Birchfield Harriers' Dave Lawrence last night urged the Government to put their faith in the nation's club system to fulfil the task of providing elite athletes for the 2012 Olympics.
The Stags' men's team manager voiced concerns that the pressure of having to produce a successful team for the London Games of 2012 would tempt athletics policy-makers into forsaking the traditional structure and go down the road of investing in costly high-performance centres.
That, he maintained, was not necessary because Lawrence believes the capacity for turning out world-class competitors like Kelly Sotherton and Mark Lewis-Francis already exists at leading clubs like Birchfield Harriers and Belgrave.
What was needed, he said, was well-directed investment into individual clubs to sustain the recent improvement in standards.
Lawrence said: "It is absolutely fantastic. I was nearly in tears when it was announced, it was amazing.
"But I hope there is a period of reflection now where they sit back and see what the clubs have got to offer and not just disregard us by building another high performance centre.
"If they just gave the clubs more leeway there is no doubt we would produce even more elite athletes.
"We see them at grass roots level all the time, we recognise talent every week.
"They should use the excellent clubs across the country who have got the enthusiasm and expertise to be able to do what they always have done and that is to produce athletes.
"If the Government was to turn around and give us just a little bit more money we could do that even better."
He trumpeted the Perry Barr outfit as an example of an organisation that could provide many future Olympians just as they have done with Sotherton and Lewis-Francis.
Both won medals at the most recent Olympic Games in Athens last year.
He added: "You have only got to look back at the record books to see how many Olympians and world championship competitors we have produced.
"We have come up with more than our fair share of elite athletes, often as much as a quarter of the national team. All we need is a little bit of help to make sure they are developed in time for London."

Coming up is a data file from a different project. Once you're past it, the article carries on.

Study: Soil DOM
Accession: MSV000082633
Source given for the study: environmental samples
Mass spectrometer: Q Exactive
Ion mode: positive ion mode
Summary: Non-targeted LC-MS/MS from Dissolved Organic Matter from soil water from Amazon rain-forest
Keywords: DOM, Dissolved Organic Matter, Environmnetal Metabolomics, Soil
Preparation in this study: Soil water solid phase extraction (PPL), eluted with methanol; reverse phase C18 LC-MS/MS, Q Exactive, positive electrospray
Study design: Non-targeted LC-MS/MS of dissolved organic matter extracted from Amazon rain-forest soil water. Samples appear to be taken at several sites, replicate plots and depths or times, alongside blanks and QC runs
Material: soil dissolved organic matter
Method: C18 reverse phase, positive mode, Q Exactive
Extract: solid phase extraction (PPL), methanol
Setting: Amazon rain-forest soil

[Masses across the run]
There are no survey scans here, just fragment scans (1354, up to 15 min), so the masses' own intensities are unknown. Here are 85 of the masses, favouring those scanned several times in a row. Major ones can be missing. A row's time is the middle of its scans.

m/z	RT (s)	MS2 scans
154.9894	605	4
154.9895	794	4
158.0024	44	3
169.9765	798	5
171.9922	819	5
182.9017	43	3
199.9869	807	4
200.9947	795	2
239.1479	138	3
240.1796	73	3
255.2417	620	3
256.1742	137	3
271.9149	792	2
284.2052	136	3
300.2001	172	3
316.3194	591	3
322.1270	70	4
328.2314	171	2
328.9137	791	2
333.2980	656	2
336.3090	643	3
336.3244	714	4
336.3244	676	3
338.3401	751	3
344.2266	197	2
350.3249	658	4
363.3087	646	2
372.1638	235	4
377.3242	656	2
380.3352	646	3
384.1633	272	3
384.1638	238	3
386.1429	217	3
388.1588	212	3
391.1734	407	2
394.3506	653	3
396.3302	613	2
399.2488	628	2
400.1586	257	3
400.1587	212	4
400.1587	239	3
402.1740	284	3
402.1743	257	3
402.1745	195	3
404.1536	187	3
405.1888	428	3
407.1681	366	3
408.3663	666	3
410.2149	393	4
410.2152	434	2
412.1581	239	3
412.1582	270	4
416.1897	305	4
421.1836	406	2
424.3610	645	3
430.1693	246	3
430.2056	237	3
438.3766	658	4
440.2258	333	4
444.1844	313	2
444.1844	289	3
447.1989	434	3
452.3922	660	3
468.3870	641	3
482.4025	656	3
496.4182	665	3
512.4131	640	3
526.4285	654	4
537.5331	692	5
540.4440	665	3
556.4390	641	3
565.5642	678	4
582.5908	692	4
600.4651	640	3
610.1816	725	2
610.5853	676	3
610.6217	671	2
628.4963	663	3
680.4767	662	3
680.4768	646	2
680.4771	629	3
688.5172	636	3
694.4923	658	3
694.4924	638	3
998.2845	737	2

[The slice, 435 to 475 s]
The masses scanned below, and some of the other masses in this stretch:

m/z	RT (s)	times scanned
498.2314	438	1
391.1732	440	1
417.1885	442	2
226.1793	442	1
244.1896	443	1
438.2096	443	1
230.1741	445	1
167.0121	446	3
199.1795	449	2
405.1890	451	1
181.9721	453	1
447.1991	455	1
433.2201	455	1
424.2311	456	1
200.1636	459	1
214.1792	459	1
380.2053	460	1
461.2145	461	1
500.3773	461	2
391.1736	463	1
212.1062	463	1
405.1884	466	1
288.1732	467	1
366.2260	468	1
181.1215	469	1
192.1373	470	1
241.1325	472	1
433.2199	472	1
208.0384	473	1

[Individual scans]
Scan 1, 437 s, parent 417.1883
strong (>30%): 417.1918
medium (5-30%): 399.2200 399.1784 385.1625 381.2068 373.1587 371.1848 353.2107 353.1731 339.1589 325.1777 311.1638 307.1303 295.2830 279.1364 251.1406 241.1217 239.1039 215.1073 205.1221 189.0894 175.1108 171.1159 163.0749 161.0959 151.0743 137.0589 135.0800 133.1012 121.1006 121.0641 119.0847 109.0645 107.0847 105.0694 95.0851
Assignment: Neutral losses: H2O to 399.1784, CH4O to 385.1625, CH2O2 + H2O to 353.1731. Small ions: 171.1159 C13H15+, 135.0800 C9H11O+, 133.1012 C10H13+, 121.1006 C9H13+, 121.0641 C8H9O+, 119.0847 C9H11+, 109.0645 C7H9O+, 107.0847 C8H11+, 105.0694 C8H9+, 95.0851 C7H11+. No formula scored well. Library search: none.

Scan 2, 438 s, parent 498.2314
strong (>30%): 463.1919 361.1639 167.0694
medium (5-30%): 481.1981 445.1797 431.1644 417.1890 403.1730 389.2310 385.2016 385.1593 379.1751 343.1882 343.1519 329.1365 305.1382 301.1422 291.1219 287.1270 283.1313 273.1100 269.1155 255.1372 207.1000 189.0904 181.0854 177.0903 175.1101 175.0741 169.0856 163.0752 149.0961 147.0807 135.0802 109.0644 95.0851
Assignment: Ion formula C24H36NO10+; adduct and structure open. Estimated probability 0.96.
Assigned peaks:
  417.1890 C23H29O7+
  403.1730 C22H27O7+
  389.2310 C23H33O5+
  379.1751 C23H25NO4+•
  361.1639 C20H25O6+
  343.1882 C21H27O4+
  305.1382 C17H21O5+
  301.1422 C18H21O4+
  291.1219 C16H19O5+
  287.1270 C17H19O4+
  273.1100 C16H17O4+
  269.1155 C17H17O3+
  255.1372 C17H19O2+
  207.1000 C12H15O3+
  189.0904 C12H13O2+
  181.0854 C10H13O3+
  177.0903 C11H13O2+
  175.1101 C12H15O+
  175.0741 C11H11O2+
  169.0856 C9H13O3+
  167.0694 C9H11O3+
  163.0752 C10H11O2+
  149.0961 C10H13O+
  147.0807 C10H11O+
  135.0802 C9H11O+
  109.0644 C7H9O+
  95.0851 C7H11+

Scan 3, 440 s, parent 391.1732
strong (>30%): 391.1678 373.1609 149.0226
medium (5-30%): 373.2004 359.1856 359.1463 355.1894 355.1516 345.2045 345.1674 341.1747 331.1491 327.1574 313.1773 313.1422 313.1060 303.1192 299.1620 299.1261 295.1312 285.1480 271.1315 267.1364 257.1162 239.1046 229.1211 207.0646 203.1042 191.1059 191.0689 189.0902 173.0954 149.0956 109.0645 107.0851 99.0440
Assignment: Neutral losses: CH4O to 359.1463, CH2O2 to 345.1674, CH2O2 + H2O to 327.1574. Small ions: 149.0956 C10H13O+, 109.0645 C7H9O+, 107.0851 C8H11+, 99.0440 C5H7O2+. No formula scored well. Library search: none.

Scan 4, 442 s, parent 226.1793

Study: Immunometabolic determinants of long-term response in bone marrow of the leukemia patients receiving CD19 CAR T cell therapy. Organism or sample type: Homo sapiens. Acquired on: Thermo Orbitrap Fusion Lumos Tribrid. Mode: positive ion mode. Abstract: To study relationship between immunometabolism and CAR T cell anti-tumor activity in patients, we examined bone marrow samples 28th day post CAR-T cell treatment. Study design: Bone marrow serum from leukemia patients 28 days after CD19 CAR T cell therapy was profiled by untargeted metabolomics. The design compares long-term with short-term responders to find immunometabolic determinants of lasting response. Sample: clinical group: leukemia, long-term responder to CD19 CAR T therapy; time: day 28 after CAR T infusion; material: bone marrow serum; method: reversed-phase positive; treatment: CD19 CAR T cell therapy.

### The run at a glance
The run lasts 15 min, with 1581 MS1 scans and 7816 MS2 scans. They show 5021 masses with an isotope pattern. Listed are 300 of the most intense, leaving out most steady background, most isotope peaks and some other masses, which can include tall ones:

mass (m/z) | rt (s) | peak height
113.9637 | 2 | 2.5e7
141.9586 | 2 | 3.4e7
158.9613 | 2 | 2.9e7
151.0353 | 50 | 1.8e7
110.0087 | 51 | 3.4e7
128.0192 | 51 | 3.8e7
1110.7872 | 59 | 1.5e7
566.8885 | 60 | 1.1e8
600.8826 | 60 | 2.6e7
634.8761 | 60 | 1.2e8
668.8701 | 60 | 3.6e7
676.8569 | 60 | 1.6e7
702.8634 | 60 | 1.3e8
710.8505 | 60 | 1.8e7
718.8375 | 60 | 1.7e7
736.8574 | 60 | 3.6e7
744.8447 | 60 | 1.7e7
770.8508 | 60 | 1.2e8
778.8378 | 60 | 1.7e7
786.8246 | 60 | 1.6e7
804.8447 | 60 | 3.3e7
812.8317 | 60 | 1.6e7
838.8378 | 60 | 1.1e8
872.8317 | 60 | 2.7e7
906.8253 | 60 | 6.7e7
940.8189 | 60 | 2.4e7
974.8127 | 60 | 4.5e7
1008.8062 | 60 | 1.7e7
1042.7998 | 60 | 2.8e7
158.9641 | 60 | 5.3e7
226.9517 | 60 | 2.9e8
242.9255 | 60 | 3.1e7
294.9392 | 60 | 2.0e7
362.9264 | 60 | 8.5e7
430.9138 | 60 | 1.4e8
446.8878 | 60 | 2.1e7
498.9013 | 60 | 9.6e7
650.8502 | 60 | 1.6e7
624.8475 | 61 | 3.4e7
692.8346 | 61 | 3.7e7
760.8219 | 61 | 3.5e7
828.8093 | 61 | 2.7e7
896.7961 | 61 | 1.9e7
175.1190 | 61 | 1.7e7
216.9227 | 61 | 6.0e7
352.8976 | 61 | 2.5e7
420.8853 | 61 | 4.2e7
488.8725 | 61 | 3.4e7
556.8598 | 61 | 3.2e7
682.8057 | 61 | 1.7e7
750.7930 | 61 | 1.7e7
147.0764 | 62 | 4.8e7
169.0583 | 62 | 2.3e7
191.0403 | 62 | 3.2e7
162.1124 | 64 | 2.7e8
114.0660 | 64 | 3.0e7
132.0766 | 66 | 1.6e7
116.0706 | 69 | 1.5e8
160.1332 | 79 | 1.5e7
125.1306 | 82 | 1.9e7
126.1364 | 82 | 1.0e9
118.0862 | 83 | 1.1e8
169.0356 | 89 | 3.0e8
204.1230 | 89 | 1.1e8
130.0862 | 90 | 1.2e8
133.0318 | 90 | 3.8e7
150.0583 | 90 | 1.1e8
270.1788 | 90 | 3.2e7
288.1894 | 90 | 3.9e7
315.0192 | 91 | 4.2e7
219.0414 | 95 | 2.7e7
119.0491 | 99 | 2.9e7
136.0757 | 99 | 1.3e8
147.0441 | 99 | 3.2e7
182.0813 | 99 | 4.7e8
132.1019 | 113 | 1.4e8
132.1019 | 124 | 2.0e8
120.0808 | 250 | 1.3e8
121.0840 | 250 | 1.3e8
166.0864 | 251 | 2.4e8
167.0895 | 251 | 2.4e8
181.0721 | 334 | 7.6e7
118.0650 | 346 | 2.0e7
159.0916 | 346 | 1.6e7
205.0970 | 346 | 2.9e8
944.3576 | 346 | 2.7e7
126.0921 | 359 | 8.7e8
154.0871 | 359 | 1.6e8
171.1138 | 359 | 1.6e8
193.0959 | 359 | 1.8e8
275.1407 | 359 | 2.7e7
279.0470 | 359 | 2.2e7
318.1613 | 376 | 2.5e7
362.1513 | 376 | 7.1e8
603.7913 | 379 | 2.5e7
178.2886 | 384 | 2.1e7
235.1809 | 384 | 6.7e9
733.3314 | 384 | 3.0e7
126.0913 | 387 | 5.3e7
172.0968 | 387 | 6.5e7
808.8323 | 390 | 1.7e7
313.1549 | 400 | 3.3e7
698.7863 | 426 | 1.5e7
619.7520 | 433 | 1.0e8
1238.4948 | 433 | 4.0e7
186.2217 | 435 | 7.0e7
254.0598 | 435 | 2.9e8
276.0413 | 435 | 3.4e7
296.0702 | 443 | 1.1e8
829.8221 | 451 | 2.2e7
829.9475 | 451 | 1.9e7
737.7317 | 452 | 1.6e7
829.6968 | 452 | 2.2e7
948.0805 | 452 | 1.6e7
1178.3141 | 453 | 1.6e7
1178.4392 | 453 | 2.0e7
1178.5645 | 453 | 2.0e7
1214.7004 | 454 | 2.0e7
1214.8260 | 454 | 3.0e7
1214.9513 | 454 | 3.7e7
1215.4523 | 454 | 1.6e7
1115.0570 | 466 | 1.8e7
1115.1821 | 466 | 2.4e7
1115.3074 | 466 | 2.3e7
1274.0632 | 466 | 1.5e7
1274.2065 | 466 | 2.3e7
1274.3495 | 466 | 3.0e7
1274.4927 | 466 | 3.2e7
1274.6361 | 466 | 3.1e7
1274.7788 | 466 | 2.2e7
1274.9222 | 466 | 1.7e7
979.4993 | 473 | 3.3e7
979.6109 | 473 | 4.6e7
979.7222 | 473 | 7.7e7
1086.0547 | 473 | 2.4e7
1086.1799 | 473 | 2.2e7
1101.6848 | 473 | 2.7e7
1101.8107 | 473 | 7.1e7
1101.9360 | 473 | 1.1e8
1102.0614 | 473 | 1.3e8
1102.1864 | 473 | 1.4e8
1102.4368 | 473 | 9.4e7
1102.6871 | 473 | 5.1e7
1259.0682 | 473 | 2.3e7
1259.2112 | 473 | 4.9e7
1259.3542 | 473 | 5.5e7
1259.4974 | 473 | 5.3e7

He also said that Birchfield was the home to several young athletes, many of whom will be at the National School Championships at the Alexander Stadium tomorrow and Saturday, who could go on to represent the area and the country in seven years' time.
It was a theme developed by women's team manager Lyn Orbell who also welcomed the capital's success and backed Harriers to continue their proud tradition of grooming talent.
She identified some of the young athletes under her tutelage, such as twin sisters Ejiro and Ese Okoro who run the 800 metres and 300m hurdles respectively, and Kayo Titiloye as potential stars.
Orbell said: "Some of them who will be at the English Schools Championships this weekend will make it to London in 2012 and if we are lucky there will be quite a few from Birchfield because we have got such a good crop at the moment."
Meanwhile, the University of Wolverhampton's flagship sports centre is set to play an important role in the 2012 London Olympics.
Walsall Sports Centre will be used as a venue to train judo hopefuls who will be competing in the Games and is one of few national Judo Centres of Excellence in the UK.
It was recently presented with a National Lottery Blue Plaque, an honour given to select sporting venues in support of London's bid.